Surveying All Blacks rugby from 1905 until 1967, this wide-ranging documentary is framed around the NZ Rugby Football Union’s 75th jubilee celebrations. The archival gold mine includes matches from the 1905 Originals and 1924 Invincibles tours, and clashes with Springboks, British Lions, Wallabies and French rivals. There's also footage of NZ schoolboy and NZ Māori clashes, and a jubilee match with Australia. Funded by Caltex NZ, the documentary was made by legendary Pacific Films co-founder John O’Shea. Press on the backgrounds tab for a list — in order — of all the matches.
Paul Holmes presents this third TVNZ Leaders Debate before the 2002 General Election. Prime Minister Helen Clark (Labour) talks of "keeping a good job going", while challenger Bill English (National) pitches that Kiwis "deserve better". After a campaign featuring GE corn and a controversial worm (used in the first debate), this final discussion before the election features the leaders of the two main parties arguing over "the issues that matter" (health, education, taxes, MMP machinations) in front of a half-Labour, half-National audience at Avalon's 'TVNZ election centre'.
The TVNZ Leaders Debate for the 2002 General Election attracted controversy for its use of an onscreen graph, which tracked the response of 100 undecided voters in real time. There was concern that the device – aka 'The Worm', first launched in 1996 – would put a focus on populism and TV performance over policy. This post-debate analysis, with broadcaster Peter Williams hosting a panel of political commentators, includes a behind the scenes look at The Worm. Peter Dunne’s later success in the 2002 election was credited in part to his mastery of the line's rises and dips.
This collection celebrates Kiwi comedy on TV: the caricatures, piss-takes, and sitcoms that have cracked us up, and pulled the wool over our eyes for over five decades. From turkeys in gumboots and Fred Dagg, to Billy T, bro'Town and Jaquie Brown. As Diana Wichtel reflects, watching the evolution of native telly laughs is, "a rich and ridiculous, if often painful, pleasure."
This episode of arts show Mercury Lane features legendary musician Bill Sevesi, and poet Sonja Yelich (mother of musician Lorde). Sevesi takes centre stage: various musician friends join him to reminisce about packing Auckland dance halls in the 50s and 60s (at least until the arrival of 10 o'clock closing). After celebrating his 79th birthday, Sevesi is still as upbeat and music-obsessed as ever, especially when it comes to his beloved steel guitar and ukulele. In the final clip, Sonja Yelich performs her poem Teeth, with wry accompanying visuals from director Fiona Samuel.
This second episode of the three-part series following British MP Austin Mitchell’s return to the country where he began his career in (as a broadcaster and author of 1972 book The Half Gallon Quarter Acre Pavlova Paradise) sees a focus on politics. The former Canterbury University political scientist gives a potted political history, from the roots of a conservative Kiwi political mien to the radical changes wrought by Lange’s 80s Labour government and the rise of women ‘on the hill’. Finally he considers tourism, Treaty settlements and the aspirations of Māori.
Mikey Havoc and Newsboy (Jeremy Wells) take a typically sideways glance at the 2002 general election in this one-off special, broadcast live from inside "a giant stainless steel question mark on the neutral electorate of Rangitoto Island." In case you hadn't noticed (Havoc presents in Paul Frank pyjamas), the analysis is more satirical than factual, and along the way they find time to put the boot into Auckland's then-mayor John Banks, learn parliamentary etiquette from Jonathan Hunt and compliment Don Brash on his six-cylinder Ford.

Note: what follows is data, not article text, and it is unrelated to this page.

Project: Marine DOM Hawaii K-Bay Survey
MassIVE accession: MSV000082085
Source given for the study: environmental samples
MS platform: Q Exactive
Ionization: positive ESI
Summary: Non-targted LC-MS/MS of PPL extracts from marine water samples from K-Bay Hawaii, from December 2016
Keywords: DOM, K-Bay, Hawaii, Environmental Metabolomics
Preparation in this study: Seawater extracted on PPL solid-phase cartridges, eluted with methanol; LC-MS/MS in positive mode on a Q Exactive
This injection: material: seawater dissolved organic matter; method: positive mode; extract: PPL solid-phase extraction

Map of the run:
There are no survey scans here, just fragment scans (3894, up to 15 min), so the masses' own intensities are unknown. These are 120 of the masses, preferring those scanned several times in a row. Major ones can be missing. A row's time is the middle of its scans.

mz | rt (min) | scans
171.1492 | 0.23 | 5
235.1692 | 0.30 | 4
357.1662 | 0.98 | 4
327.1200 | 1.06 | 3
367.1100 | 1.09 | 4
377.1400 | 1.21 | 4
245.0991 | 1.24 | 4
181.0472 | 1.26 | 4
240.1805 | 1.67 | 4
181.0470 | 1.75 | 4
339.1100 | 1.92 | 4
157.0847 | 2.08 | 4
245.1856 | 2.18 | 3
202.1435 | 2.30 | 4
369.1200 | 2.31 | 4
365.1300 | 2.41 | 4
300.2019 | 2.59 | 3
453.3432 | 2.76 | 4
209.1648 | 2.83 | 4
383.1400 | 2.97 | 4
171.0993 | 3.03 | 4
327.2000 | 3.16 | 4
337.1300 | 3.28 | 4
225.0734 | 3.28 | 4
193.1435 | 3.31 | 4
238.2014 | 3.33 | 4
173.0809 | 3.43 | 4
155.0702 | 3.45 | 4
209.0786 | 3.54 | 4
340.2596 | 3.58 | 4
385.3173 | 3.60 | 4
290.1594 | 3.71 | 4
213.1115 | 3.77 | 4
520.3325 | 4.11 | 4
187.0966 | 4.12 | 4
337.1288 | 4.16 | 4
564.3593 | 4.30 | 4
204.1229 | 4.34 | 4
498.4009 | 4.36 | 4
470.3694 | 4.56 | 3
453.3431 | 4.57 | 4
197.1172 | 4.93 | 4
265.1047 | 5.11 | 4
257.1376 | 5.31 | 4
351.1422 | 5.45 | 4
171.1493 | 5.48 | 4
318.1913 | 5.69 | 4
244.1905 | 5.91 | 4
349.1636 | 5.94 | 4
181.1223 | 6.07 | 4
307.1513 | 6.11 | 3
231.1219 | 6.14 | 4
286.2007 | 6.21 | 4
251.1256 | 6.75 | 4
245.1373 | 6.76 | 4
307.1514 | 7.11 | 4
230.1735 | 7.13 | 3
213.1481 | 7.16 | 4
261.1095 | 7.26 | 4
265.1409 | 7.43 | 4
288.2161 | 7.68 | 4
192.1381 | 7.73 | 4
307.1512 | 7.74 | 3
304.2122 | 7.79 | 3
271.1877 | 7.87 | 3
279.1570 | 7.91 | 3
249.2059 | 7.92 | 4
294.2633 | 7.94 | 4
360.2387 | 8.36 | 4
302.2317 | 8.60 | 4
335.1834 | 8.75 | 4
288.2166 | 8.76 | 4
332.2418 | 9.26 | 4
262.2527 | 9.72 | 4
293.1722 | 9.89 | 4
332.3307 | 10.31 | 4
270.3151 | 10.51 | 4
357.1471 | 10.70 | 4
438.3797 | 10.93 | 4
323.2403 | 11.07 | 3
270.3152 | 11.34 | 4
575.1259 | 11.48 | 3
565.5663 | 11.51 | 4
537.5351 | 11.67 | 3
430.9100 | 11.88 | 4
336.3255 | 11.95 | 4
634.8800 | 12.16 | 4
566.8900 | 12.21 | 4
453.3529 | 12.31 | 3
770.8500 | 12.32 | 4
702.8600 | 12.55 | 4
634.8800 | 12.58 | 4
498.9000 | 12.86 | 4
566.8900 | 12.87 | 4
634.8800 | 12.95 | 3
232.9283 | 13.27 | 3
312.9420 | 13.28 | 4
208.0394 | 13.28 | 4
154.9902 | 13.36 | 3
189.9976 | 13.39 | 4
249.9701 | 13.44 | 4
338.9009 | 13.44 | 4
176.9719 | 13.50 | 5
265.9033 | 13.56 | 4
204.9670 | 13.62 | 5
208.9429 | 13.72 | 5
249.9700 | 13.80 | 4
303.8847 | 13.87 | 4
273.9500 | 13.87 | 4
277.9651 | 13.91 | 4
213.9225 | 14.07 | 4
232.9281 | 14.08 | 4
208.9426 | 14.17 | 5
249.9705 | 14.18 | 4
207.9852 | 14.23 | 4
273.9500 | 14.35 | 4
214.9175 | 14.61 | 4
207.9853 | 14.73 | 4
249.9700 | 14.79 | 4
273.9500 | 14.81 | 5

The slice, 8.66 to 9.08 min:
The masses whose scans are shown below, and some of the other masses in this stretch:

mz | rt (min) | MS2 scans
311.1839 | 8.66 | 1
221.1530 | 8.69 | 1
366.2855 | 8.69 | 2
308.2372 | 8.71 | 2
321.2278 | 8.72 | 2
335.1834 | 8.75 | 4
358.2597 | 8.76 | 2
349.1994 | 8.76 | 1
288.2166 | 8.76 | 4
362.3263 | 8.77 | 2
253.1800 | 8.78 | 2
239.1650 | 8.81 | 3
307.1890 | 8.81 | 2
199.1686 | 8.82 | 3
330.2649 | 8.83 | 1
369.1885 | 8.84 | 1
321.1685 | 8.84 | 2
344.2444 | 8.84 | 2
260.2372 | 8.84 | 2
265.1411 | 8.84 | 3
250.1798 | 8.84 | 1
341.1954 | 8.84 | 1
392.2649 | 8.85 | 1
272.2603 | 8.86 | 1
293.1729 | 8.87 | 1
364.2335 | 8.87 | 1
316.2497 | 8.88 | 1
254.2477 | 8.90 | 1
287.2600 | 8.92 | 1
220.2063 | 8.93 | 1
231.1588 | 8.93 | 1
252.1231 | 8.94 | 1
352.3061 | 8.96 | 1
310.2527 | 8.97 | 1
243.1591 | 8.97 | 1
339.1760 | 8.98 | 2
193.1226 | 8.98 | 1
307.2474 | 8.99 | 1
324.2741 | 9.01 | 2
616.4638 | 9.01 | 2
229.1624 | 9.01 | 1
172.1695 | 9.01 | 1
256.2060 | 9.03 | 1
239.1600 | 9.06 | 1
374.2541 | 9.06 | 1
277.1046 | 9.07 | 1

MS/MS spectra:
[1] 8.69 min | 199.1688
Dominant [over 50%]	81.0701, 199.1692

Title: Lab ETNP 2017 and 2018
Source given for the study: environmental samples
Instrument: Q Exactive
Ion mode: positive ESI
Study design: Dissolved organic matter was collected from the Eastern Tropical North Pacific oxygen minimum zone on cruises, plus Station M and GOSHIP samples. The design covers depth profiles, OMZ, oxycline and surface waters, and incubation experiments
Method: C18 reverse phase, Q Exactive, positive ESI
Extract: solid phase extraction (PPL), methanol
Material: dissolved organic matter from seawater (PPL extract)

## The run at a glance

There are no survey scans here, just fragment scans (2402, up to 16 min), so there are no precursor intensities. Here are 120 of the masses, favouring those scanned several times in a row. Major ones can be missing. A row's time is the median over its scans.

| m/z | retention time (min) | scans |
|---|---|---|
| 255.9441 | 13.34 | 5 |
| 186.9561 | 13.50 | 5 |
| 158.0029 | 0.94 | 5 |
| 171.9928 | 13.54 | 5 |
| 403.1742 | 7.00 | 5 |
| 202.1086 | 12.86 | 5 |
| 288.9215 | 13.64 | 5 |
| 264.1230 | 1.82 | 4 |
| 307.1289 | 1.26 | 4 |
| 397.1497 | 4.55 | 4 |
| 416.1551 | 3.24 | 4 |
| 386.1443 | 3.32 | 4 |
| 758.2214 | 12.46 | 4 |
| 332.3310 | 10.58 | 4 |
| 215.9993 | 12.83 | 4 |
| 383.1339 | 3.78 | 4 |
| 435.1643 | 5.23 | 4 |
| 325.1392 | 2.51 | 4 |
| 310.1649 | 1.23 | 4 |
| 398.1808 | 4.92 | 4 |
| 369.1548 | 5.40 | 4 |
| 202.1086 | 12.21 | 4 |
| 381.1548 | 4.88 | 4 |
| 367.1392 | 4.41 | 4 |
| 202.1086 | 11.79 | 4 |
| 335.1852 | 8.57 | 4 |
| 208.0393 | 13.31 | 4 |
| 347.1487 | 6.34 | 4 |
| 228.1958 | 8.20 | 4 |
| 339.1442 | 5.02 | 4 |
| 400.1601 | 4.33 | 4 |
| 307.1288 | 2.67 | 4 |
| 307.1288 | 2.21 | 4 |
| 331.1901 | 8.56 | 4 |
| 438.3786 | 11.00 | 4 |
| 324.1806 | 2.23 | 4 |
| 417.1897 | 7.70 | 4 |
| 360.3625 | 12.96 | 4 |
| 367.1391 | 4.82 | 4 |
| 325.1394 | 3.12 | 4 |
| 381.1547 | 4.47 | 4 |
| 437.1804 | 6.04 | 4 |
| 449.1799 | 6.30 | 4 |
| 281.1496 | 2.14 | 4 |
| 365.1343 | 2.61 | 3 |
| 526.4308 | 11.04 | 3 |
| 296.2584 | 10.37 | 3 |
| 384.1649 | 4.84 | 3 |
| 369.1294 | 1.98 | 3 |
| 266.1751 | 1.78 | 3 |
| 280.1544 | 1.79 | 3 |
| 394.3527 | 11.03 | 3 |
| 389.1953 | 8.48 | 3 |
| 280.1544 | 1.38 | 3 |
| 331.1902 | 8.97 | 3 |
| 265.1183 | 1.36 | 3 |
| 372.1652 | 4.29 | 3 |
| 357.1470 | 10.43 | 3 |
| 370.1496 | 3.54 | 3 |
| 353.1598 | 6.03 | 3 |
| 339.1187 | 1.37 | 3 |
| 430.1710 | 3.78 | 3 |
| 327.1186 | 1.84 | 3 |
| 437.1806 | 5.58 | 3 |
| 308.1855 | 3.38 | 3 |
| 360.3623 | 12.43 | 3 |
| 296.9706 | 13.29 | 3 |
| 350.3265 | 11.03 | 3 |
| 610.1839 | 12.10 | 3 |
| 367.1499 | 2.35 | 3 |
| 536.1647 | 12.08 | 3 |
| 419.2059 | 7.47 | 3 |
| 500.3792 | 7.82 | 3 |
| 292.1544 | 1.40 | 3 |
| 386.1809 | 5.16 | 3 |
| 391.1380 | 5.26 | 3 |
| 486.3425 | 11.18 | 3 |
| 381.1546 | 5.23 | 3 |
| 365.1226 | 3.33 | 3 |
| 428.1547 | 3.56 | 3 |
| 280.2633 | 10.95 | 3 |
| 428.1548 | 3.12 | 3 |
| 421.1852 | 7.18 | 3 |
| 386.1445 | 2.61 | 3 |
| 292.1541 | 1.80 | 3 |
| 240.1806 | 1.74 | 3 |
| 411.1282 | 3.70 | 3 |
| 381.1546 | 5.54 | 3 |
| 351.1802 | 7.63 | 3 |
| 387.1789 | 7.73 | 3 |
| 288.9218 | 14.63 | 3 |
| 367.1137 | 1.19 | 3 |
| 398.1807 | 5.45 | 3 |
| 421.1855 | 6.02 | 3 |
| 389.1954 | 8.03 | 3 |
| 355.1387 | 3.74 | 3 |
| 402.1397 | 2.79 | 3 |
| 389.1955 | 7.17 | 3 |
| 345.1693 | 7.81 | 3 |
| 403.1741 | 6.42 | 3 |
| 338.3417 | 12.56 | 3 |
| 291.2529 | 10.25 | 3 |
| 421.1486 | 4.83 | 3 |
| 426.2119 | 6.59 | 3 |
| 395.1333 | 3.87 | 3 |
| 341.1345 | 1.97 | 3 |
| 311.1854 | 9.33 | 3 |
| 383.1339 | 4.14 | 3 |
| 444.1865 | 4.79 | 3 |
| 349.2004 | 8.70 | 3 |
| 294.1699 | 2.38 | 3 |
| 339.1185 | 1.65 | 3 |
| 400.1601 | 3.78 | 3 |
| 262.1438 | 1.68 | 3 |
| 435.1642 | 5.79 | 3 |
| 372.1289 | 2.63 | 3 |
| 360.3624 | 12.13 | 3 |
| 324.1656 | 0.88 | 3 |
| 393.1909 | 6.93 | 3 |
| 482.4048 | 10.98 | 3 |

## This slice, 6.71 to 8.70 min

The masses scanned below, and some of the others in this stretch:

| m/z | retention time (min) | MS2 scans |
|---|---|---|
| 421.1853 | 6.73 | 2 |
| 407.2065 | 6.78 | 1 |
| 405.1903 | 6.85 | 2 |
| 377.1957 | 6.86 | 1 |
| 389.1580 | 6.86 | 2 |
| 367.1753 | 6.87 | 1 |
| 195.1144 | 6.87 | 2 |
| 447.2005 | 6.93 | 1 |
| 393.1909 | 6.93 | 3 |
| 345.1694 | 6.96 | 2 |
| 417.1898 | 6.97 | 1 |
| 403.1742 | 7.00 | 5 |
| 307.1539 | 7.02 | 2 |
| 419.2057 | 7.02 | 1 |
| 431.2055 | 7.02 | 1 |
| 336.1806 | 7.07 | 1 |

This Artsville TV documentary plucks its way through a Kiwi-focused history of the ukulele, from Waikiki to Wellington, using the dream of “godfather of Polynesian music” Bill Sevesi as its starting point: namely “that the children would be playing the ukulele all over the country.” Presenter Gemma Gracewood (of the Wellington International Ukulele Orchestra) reveals the instrument’s Pacific adoption and burgeoning popularity, and meets acolytes of ‘the uke’: from Herman Pi’ikea Clark to Jennifer Ward-Lealand, to Sevesi strumming with onetime pupil Sione Aleki.
In 2000 the Employment Relations Act was passed into law in New Zealand, replacing the Employment Contracts Act. The bill proved controversial: some suggested it placed unfair obligations on employers, while others claimed it restored much-needed rights to workers that had been undermined. This Assignment episode explores both angles. Among them, business owner John Holm argues that he shouldn’t be told how to treat his employees, while union leaders and Alliance Party MP Laila Harré all argue that without the bill, workers will continue to be exploited.
When German director Peter Falkenberg moved to Christchurch in the 1970s, he faced disdain from conservative locals after setting up avant-garde theatre company Free Theatre. The group was still going strong almost four decades later. Director Shirley Horrocks spent six years capturing their colourful and controversial history, and filming them in action. Interviewees in the 76 minute documentary include director Stuart McKenzie, who reflects on how out there the group was in the early 1980s, and founding member Nick Frost, who recalls when people tried to shut them down.